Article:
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The proposed medical marijuana growth facility last week sailed through the Jefferson County Commission's review and approval process without a hitch.
In no more than 15 minutes, Planning Official Shannon Metty introduced the proposal; engineer Sean Marston, of Urban Catalyst Consultants in Tallahassee, gave an overview of the project; and the board unanimously voted to approve the facility as a major development and special exception, with not a single question asked.
“This application has met all the requirements of the Jefferson County Land Development Code,” Metty told the board in her brief comments. “It is the recommendation of the Planning Commission and planning staff that the project be approved for development.”
The only citizens to speak on the issue were Paul Henry and Bud Wheeler, chairman of the Jefferson County Commission. Both expressed support for the project.
Henry noted that unlike the controversial amateur sports facility commonly known as the game changer, the marijuana facility wasn't asking for taxpayers' money and it was creating jobs.
“This is tremendous that they are coming to the county,” he said.
And Wheeler affirmed the Planning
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respected Jefferson County family, were associated with the project.
Metty in her introductory comments touched on the proposal's major points, including that Trulieve, a state-licensed medical marijuana company with a processing operation in Gadsden County, was behind the venture; that the facility here would be for the growth of marijuana only, with the plants to be transported to Gadsden County for processing and distribution; that the 85-acre parcel on which the facility was to be located was appropriately zoned agricultural; and that the surrounding property owners had raised no objections, so long as the facility was only for growing the medical marijuana indoors.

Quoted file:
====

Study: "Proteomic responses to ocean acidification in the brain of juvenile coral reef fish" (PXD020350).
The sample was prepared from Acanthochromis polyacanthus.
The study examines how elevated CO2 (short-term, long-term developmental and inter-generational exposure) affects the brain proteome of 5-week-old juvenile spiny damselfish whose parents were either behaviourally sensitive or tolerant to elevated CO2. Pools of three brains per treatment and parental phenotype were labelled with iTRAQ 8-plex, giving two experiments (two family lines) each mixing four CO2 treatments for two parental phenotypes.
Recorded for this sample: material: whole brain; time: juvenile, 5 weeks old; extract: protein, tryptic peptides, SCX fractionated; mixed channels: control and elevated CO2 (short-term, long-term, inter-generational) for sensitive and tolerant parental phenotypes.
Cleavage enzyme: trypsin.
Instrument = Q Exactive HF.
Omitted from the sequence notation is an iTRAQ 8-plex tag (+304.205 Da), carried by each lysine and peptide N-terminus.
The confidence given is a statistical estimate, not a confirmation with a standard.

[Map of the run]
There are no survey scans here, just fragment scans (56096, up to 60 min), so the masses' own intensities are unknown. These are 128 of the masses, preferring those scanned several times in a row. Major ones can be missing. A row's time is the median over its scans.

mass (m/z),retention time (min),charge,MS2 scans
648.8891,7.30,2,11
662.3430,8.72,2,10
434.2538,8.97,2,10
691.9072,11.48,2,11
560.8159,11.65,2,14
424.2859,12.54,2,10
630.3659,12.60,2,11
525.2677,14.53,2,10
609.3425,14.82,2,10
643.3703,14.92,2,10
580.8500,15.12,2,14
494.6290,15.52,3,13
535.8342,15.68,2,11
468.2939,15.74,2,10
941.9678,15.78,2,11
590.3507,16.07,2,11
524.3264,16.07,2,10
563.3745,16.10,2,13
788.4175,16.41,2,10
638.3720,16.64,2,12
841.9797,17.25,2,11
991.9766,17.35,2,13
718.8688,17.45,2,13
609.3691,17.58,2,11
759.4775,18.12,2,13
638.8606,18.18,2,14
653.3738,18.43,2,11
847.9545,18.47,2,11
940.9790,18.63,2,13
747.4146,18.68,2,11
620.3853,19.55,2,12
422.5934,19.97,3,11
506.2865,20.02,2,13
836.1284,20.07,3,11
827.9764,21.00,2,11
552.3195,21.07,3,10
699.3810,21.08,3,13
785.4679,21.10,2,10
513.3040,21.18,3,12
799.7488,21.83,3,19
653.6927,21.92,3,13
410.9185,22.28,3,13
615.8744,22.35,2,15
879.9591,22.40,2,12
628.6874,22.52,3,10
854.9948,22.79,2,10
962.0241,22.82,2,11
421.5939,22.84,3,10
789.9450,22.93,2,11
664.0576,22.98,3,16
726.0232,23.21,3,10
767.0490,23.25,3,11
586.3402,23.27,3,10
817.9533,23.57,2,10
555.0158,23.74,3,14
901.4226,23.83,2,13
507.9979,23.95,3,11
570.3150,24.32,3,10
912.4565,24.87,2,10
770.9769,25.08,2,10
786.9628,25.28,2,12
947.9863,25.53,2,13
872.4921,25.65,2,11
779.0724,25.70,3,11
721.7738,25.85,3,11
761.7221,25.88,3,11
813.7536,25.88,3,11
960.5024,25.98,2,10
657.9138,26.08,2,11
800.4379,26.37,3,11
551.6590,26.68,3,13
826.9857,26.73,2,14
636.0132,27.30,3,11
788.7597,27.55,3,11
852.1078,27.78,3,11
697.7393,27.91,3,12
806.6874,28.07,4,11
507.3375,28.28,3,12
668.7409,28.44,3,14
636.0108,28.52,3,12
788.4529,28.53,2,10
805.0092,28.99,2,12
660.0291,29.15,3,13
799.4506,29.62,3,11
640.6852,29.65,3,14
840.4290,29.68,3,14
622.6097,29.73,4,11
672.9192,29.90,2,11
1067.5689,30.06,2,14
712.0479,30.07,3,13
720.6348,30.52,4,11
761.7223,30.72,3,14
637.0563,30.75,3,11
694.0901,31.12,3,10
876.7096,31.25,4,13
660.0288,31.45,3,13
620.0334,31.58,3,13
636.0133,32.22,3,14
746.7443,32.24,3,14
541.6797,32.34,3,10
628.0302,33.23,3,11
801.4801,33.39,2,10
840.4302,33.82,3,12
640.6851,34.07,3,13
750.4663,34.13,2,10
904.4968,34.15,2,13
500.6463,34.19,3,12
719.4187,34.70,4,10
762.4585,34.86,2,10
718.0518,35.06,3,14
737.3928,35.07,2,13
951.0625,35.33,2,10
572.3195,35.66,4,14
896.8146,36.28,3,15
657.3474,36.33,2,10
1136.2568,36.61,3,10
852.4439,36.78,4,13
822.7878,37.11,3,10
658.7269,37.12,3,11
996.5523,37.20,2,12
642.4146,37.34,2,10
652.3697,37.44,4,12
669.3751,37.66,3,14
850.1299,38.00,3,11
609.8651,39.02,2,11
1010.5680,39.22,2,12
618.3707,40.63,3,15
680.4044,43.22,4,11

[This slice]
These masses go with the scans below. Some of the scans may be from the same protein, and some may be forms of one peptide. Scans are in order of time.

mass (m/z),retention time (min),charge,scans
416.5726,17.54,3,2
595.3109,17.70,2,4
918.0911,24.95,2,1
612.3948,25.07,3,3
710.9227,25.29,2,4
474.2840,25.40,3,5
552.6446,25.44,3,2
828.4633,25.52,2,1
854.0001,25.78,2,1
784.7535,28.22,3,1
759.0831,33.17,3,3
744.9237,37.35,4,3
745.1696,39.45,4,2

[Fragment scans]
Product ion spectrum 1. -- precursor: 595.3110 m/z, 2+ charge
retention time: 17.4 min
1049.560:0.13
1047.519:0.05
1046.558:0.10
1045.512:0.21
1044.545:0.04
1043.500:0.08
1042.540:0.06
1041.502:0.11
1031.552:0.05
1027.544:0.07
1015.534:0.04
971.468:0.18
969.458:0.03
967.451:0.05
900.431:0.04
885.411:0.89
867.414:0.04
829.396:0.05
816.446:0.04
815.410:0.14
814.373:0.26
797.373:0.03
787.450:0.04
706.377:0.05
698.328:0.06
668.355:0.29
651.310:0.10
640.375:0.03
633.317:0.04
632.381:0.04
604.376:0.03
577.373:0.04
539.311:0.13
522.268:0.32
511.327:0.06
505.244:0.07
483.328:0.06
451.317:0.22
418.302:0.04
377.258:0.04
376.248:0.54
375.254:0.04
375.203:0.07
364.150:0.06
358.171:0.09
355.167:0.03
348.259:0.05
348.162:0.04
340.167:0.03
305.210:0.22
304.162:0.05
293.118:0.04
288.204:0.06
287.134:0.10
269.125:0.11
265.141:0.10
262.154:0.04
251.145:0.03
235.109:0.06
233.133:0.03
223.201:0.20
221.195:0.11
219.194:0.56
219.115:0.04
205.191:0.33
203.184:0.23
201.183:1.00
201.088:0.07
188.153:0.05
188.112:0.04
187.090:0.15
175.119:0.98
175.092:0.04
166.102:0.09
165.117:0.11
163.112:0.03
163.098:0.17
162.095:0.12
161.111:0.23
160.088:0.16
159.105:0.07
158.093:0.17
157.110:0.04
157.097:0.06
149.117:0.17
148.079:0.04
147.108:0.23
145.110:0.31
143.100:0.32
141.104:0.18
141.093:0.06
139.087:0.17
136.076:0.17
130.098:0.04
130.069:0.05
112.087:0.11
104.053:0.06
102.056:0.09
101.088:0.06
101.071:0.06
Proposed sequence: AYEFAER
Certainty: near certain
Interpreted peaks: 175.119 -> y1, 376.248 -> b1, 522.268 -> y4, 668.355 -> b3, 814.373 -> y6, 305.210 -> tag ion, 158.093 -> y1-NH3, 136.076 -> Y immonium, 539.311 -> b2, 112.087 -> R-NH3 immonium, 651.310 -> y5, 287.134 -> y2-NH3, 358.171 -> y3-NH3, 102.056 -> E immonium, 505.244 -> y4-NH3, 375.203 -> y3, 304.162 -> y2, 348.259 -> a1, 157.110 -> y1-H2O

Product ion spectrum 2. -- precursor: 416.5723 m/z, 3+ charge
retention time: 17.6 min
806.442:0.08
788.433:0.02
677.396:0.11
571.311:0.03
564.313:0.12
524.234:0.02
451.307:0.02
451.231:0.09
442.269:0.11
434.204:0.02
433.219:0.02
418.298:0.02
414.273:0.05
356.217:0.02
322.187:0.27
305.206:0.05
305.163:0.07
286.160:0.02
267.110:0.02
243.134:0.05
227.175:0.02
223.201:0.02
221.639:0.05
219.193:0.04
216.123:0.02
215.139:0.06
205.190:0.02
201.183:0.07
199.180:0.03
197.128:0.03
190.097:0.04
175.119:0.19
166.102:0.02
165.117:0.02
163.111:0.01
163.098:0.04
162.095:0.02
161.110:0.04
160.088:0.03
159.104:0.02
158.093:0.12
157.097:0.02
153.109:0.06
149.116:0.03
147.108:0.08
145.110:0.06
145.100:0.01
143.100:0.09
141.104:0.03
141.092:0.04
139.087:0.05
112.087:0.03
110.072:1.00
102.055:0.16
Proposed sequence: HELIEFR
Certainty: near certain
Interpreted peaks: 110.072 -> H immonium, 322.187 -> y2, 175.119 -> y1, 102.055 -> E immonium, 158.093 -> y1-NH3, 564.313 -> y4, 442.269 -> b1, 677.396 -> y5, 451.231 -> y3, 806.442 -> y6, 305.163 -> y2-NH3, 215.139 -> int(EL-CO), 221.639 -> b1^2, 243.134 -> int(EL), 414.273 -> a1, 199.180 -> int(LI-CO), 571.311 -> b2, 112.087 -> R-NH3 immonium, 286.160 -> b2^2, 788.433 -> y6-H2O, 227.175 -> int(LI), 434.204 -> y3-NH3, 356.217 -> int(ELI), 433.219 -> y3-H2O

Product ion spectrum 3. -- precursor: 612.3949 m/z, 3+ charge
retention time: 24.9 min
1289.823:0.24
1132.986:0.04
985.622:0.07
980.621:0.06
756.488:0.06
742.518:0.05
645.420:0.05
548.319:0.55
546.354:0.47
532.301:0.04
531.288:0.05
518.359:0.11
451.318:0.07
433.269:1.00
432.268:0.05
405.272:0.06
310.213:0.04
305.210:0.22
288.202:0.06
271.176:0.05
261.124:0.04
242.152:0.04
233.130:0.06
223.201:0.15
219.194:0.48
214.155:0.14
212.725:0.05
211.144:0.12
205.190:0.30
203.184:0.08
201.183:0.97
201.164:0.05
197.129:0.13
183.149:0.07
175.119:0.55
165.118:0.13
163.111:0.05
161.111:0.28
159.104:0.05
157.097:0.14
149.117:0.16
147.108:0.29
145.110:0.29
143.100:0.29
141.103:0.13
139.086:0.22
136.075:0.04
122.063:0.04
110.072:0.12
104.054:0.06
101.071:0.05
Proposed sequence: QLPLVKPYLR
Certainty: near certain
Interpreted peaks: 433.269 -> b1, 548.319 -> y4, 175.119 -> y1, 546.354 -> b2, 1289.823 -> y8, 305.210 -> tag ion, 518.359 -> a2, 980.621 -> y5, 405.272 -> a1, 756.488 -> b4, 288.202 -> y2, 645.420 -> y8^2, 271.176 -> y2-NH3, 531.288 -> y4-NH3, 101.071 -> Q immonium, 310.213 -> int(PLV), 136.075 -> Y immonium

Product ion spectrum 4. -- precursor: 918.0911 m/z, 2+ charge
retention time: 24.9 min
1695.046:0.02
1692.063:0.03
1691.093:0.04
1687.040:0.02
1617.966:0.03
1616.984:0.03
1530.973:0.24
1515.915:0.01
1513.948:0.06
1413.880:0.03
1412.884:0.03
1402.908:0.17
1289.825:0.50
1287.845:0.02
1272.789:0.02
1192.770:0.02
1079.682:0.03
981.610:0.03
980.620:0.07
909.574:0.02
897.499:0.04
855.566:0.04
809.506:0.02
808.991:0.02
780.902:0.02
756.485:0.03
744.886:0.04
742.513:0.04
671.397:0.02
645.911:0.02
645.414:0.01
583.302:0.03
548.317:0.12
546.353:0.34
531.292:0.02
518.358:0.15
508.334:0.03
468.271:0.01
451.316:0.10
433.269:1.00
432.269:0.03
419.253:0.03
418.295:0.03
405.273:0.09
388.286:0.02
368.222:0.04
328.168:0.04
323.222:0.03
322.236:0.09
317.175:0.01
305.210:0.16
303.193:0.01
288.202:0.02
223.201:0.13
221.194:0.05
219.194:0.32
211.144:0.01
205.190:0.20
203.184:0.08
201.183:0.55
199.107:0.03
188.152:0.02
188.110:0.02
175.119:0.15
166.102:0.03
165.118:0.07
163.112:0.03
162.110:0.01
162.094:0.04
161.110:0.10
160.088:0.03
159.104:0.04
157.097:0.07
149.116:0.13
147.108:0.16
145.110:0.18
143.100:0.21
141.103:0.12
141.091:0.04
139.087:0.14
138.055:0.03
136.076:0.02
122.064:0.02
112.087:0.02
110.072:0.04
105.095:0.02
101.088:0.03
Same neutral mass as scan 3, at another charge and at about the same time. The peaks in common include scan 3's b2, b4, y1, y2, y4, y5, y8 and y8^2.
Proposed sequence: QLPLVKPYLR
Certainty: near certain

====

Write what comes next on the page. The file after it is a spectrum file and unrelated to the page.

Marston followed with an overview of the project, noting that the facility would be off U.S. 27, about a half mile east of the Waukeenah Highway. He said the master plan called for the construction to be accomplished in four phases, in the end resulting in three buildings of 250,000 sq. feet each and four buildings of 24,000 sq. feet each, plus a 365-space parking lot.
He said the first phase would entail construction of the first 250,000 sq. foot building and the hiring of 150 employees, with each subsequent phase to result in additional buildings and hirings until the operation reached a total of 300 employees.
The operation, he said, would run 24-7, have security fencing all around the property, security cameras and personnel indoors, and would be shielded from public view by a 50-foot natural vegetation buffer all around.
He said the potable and fire-protection water would be provided by the Jefferson Communities Water System, septic tanks would be used initially until the facility could connect to Monticello's sewer system, and wells would provide the irrigation water.
He said the traffic report had indicated that minimal impact would occur on U.S. 27, that the cultural and environmental surveys had shown no significant features on the land, and that noise and odor from the facility would be negligible.
The issue of pay did not come up at the commission meeting. At the earlier review of the Planning Commission, however, Fred Beshears, of Simpson Nurseries, who described himself as being peripherally involved with the project, said the pay would be commensurate with the area.
He said the starting rate would be $10 or $11 hourly and go up from there. Management and office positions, moreover, would get paid more, he said. He noted, however, that the greenhouse jobs would require a level of technical skill, as the operation would be a highly-technical and robotic. The skills required, however, weren't anything that anyone of average intelligence couldn't master, he said.
Construction on the facility could begin as early as this year, with operation expected to go into production sometime in 2020.